Question your beliefs, it’s healthy.
Close your eyes and imagine sitting in a small and narrow cell. It is completely dark and there are no windows from which even a speck of light could illuminate it. You have been trapped here for quite some time now and can feel the walls closing in day after day. Despondent, with no hope of finding the key to unlatch the door and set yourself free, you resign yourself to the idea that these are your circumstances and that this is where you belong. You have forgotten what it feels like to rise each morning to greet the sun, smell the scent of coffee brewing in the kitchen, or hear the pleasant sound of birds singing softly in the trees. This, dear reader, is your mind when immersed in negative thoughts, the perils and pitfalls of an unexamined set of core beliefs sabotage growth and limit success as well as erode potential for long-term happiness.
Because you are solely responsible for manifesting your goals, it is important to question your beliefs on a regular basis, as doing so allows space for you to clear the clutter that may subconsciously be holding you back from achieving what it is you desire. The beliefs that you must examine, more often than not, are the ones you hold about yourself. When you believe you are incapable or unworthy, you effectively set yourself up for failure, albeit unconsciously, due to stories you have created about who you are, what you can do and what it is you do or don’t deserve to have. Failure then becomes a self-fulfilling prophecy and self-criticism ensues. Self-sabotage is like a tantalizing cocktail, however toxic, and self-hatred, its loyal bystander, runs through your veins like poison. No longer are you free to see yourself, your life, or your highest potential clearly. You are intoxicated by destructive habits that bypass any chances of finding happiness.
Past experience has taught me that without changing my own belief patterns for the better, I was doomed to general unhappiness. I had to recognize within me a deeply ingrained thought pattern programmed during my earliest childhood years. I believed that, I over estimated myself and was a bad person just because my dad told me so. Because I had this core belief, I failed to take advantage of certain opportunities that would enhance the quality of my life. “Not enough” soon morphed into the belief that I was not smart or capable enough, and soon thereafter, my attitudes and behaviors revealed this limited perception I had. You cannot pour from an empty cup and you also can’t effectively handle life’s inevitable ups and downs and put forth positive sustained effort toward your goals if you’re running on faulty programming in your head.
Triggers are things that remind you of something that hurt or upset you in the past. You may not be able to recall these events, but they continue to haunt you in one way or another. Your feelings toward the situations or people who trigger you can actually serve to help you identify any underlying thought patterns that accompany them.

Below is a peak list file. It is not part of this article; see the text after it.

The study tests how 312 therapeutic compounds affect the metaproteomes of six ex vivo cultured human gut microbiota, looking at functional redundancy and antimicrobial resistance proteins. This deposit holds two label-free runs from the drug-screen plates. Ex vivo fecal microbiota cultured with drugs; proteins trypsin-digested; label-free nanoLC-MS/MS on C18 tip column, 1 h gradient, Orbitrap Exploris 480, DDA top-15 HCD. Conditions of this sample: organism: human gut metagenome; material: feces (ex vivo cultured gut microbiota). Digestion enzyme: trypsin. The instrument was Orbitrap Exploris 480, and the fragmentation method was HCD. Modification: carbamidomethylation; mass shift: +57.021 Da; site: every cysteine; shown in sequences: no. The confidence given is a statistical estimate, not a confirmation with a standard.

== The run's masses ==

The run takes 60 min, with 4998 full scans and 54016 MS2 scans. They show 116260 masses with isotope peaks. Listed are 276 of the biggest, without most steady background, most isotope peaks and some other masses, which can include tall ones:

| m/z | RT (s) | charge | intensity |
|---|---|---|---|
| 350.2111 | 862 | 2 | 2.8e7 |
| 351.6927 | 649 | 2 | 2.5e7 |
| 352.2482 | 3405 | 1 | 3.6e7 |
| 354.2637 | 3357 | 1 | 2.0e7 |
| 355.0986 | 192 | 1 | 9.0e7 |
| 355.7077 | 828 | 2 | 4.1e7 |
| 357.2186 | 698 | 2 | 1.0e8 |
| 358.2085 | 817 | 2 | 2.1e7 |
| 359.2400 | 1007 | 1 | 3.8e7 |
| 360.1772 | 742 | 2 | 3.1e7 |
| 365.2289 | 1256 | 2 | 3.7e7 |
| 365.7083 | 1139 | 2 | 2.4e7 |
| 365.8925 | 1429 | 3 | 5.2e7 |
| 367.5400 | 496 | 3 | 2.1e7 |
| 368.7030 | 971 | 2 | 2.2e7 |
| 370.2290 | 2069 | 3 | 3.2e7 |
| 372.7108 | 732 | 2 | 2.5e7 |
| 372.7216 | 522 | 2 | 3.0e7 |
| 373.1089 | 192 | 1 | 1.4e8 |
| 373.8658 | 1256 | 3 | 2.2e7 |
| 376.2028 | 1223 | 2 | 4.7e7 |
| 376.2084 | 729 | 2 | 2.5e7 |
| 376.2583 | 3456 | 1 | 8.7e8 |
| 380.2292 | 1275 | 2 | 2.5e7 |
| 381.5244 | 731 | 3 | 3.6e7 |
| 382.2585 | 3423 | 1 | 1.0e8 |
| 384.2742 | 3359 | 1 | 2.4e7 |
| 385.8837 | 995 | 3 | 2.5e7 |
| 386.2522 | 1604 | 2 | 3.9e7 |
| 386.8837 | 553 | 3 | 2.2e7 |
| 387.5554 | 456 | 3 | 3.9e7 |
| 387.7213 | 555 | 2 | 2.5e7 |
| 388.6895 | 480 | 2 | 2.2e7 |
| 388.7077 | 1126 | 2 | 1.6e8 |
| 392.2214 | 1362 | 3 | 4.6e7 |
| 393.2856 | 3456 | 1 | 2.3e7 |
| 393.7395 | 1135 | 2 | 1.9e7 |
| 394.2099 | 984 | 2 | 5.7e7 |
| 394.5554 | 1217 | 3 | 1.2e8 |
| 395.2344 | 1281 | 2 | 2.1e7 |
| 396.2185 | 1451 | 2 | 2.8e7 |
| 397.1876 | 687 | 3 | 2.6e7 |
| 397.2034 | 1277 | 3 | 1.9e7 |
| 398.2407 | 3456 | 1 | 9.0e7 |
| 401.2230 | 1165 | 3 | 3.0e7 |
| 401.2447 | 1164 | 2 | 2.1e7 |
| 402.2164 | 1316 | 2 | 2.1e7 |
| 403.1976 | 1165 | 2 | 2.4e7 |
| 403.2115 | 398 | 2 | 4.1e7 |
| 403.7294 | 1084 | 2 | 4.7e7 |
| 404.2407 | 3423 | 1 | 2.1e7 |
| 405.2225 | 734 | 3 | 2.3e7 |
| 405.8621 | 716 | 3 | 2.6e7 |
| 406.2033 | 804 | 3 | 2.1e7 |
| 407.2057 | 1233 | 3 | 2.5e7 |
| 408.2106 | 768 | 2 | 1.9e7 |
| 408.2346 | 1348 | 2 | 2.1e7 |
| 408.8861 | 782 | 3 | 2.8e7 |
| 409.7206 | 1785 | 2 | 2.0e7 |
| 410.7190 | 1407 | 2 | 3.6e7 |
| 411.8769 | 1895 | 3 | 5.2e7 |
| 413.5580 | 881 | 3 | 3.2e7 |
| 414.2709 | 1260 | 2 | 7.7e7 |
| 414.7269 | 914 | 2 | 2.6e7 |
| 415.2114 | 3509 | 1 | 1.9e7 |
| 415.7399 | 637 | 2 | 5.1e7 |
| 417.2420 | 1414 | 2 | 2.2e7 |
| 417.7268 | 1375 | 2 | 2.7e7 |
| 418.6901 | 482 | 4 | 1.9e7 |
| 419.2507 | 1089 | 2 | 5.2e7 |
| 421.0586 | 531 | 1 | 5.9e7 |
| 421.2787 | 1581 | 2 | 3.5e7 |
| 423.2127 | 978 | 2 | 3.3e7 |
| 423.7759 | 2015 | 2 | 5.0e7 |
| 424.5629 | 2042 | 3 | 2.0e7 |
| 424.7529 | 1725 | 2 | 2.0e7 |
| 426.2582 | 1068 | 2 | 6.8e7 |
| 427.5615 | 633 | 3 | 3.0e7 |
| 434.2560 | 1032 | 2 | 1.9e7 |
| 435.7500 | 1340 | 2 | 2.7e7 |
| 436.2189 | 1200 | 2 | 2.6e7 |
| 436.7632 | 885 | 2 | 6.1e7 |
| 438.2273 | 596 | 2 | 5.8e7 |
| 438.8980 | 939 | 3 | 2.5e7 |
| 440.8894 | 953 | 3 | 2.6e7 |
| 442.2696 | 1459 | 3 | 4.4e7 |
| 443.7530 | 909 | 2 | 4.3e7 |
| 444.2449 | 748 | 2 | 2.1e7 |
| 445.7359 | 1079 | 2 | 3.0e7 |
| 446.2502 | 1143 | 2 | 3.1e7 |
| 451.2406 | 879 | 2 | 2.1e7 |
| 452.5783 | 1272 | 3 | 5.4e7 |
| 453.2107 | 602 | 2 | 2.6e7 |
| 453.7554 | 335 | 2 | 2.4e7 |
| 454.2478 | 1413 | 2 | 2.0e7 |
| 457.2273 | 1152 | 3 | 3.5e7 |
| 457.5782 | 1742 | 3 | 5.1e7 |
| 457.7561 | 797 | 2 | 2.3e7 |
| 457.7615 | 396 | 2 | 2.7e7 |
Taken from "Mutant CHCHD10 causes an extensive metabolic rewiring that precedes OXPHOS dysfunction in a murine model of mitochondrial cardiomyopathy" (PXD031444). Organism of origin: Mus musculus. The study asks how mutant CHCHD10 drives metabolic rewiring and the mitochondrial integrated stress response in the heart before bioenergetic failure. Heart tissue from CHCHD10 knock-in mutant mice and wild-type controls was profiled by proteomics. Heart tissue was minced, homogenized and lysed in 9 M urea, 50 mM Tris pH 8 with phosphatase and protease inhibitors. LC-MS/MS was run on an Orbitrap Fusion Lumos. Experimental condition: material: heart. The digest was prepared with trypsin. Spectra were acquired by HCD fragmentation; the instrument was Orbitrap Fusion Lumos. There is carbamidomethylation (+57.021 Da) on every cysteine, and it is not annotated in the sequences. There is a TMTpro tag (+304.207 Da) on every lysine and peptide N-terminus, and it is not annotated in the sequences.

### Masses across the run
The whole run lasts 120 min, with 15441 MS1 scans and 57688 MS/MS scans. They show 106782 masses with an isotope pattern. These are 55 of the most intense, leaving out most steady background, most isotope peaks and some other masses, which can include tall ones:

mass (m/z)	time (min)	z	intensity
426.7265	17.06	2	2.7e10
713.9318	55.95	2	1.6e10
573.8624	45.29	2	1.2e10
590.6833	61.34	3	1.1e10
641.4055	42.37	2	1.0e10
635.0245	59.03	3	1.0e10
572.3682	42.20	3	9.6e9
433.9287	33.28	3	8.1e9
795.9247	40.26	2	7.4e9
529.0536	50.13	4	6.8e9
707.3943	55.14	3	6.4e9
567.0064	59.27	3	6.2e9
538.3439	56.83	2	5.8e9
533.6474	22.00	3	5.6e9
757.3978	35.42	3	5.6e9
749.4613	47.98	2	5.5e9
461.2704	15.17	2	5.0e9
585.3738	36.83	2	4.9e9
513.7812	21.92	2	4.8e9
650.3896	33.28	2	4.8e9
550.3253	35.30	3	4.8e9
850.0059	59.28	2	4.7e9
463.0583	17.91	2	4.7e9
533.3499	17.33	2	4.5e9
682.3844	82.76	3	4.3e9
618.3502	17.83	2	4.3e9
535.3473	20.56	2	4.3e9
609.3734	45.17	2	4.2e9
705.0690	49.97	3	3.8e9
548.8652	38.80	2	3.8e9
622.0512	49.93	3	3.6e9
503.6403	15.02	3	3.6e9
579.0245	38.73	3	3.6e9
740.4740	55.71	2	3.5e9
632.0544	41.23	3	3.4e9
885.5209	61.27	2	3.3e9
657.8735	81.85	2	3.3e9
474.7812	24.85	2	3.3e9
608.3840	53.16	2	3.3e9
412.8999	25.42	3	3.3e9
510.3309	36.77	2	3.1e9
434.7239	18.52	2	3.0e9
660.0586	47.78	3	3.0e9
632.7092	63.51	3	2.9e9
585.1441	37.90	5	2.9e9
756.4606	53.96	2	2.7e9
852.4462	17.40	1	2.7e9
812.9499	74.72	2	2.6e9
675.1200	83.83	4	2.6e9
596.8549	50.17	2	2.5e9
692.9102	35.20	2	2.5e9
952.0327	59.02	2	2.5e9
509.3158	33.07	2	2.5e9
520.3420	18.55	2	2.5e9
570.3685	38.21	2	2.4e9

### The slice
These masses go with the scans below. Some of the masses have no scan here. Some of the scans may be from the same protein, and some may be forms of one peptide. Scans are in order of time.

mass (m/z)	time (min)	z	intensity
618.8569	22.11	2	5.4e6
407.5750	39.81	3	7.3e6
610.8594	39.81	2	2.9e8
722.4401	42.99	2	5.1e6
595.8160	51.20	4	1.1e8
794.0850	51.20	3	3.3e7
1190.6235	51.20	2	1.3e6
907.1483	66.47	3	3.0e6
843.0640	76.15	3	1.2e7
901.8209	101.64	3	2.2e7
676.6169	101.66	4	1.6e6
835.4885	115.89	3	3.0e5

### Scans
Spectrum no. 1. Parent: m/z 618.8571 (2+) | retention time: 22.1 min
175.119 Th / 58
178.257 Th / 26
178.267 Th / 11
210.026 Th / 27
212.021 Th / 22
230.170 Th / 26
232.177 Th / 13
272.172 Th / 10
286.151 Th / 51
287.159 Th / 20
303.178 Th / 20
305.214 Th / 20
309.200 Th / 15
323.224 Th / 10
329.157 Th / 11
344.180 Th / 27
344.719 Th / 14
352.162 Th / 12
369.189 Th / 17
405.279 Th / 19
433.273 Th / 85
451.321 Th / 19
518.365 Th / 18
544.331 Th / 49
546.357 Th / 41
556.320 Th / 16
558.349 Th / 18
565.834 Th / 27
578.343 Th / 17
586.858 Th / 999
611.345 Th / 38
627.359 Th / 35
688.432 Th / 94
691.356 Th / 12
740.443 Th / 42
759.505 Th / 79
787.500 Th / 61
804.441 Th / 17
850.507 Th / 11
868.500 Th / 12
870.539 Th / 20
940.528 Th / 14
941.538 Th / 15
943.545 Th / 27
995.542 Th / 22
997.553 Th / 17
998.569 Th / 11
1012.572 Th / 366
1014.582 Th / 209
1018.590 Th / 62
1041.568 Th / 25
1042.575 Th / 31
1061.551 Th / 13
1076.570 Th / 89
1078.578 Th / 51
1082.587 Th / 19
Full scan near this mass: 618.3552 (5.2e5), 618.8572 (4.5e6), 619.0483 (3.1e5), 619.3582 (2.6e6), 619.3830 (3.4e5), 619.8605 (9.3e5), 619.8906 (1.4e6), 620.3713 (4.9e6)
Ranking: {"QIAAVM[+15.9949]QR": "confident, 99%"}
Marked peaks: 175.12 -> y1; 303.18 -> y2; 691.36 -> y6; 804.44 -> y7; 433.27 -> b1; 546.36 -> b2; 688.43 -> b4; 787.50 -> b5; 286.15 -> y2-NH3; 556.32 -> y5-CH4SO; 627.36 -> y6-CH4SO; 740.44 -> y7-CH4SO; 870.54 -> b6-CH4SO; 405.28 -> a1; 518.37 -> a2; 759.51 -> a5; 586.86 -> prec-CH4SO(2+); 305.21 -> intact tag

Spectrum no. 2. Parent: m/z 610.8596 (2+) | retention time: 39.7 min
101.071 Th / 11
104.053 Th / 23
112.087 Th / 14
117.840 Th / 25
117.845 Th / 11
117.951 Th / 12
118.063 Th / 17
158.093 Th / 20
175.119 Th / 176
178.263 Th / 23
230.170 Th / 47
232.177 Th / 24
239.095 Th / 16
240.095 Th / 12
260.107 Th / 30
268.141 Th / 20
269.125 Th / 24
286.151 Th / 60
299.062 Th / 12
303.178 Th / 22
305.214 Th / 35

Question your stories regarding your triggers as feelings can only be as comfortable as the quality of your thoughts, because thoughts exist before the corresponding set of emotions that follow them. Your feelings show you how positive or negative your thought patterns are. For example, if and when you feel sad or angry, you can take the time to really tune in to your thoughts and recognize which ones in particular may be sabotaging your happiness in that immediate moment. Then, you can ask yourself whether or not these thoughts are always or necessarily true.
Reframe your thoughts to become more positive, a little Physics lesson,“For every action, there is an equal and opposite reaction.” Similarly, positive thoughts produce emotions that propel you toward actions that are proactive and usually lead to a more rewarding outcome. For example, imagine you are a kid sitting alone in a lunchroom in a brand-new school and haven’t yet made any new friends. If you think you are likable, you will feel good about yourself and therefore confident in your ability to meet new people and make a positive impression on them. You will then most likely feel more inclined to reach out and introduce yourself to other kids, sit down next to them, and talk to them with ease. When you recognize a negative belief underlying a thought, you can actively work on changing that belief to a healthier one that will help you achieve your goals. Instead of thinking to yourself, “Other people find me boring,” you can reprogram yourself to think, “The people who appreciate me for who I am truly value me and are the only people worthy of my time and attention.” This is called cognitive reframing.
Write yourself positive daily affirmations as you become who you think you are. The more you practice a skill, the easier it becomes to master. Learning something new builds new neural pathways in the brain. In a similar vein, when you repeatedly reinforce a thought pattern, it becomes like an old tape recording you play in your subconscious mind whenever something or someone triggers it. Daily positive affirmations help you rewire your mind and alter your neurochemicals. Thinking positively about yourself becomes more automatic with time and effort.
It is never too late to change your thinking and beliefs about yourself. Only when you question those beliefs can you set yourself free, experience more contentment, and bask in the glory and wonder of what your life has to offer you. When this happens, the sun will shine and the path ahead of you will be as clear as day. A new dawn will come. So, give yourself the time, dear reader, to recognize and change your thought patterns for the better. You are more than worth the effort it takes!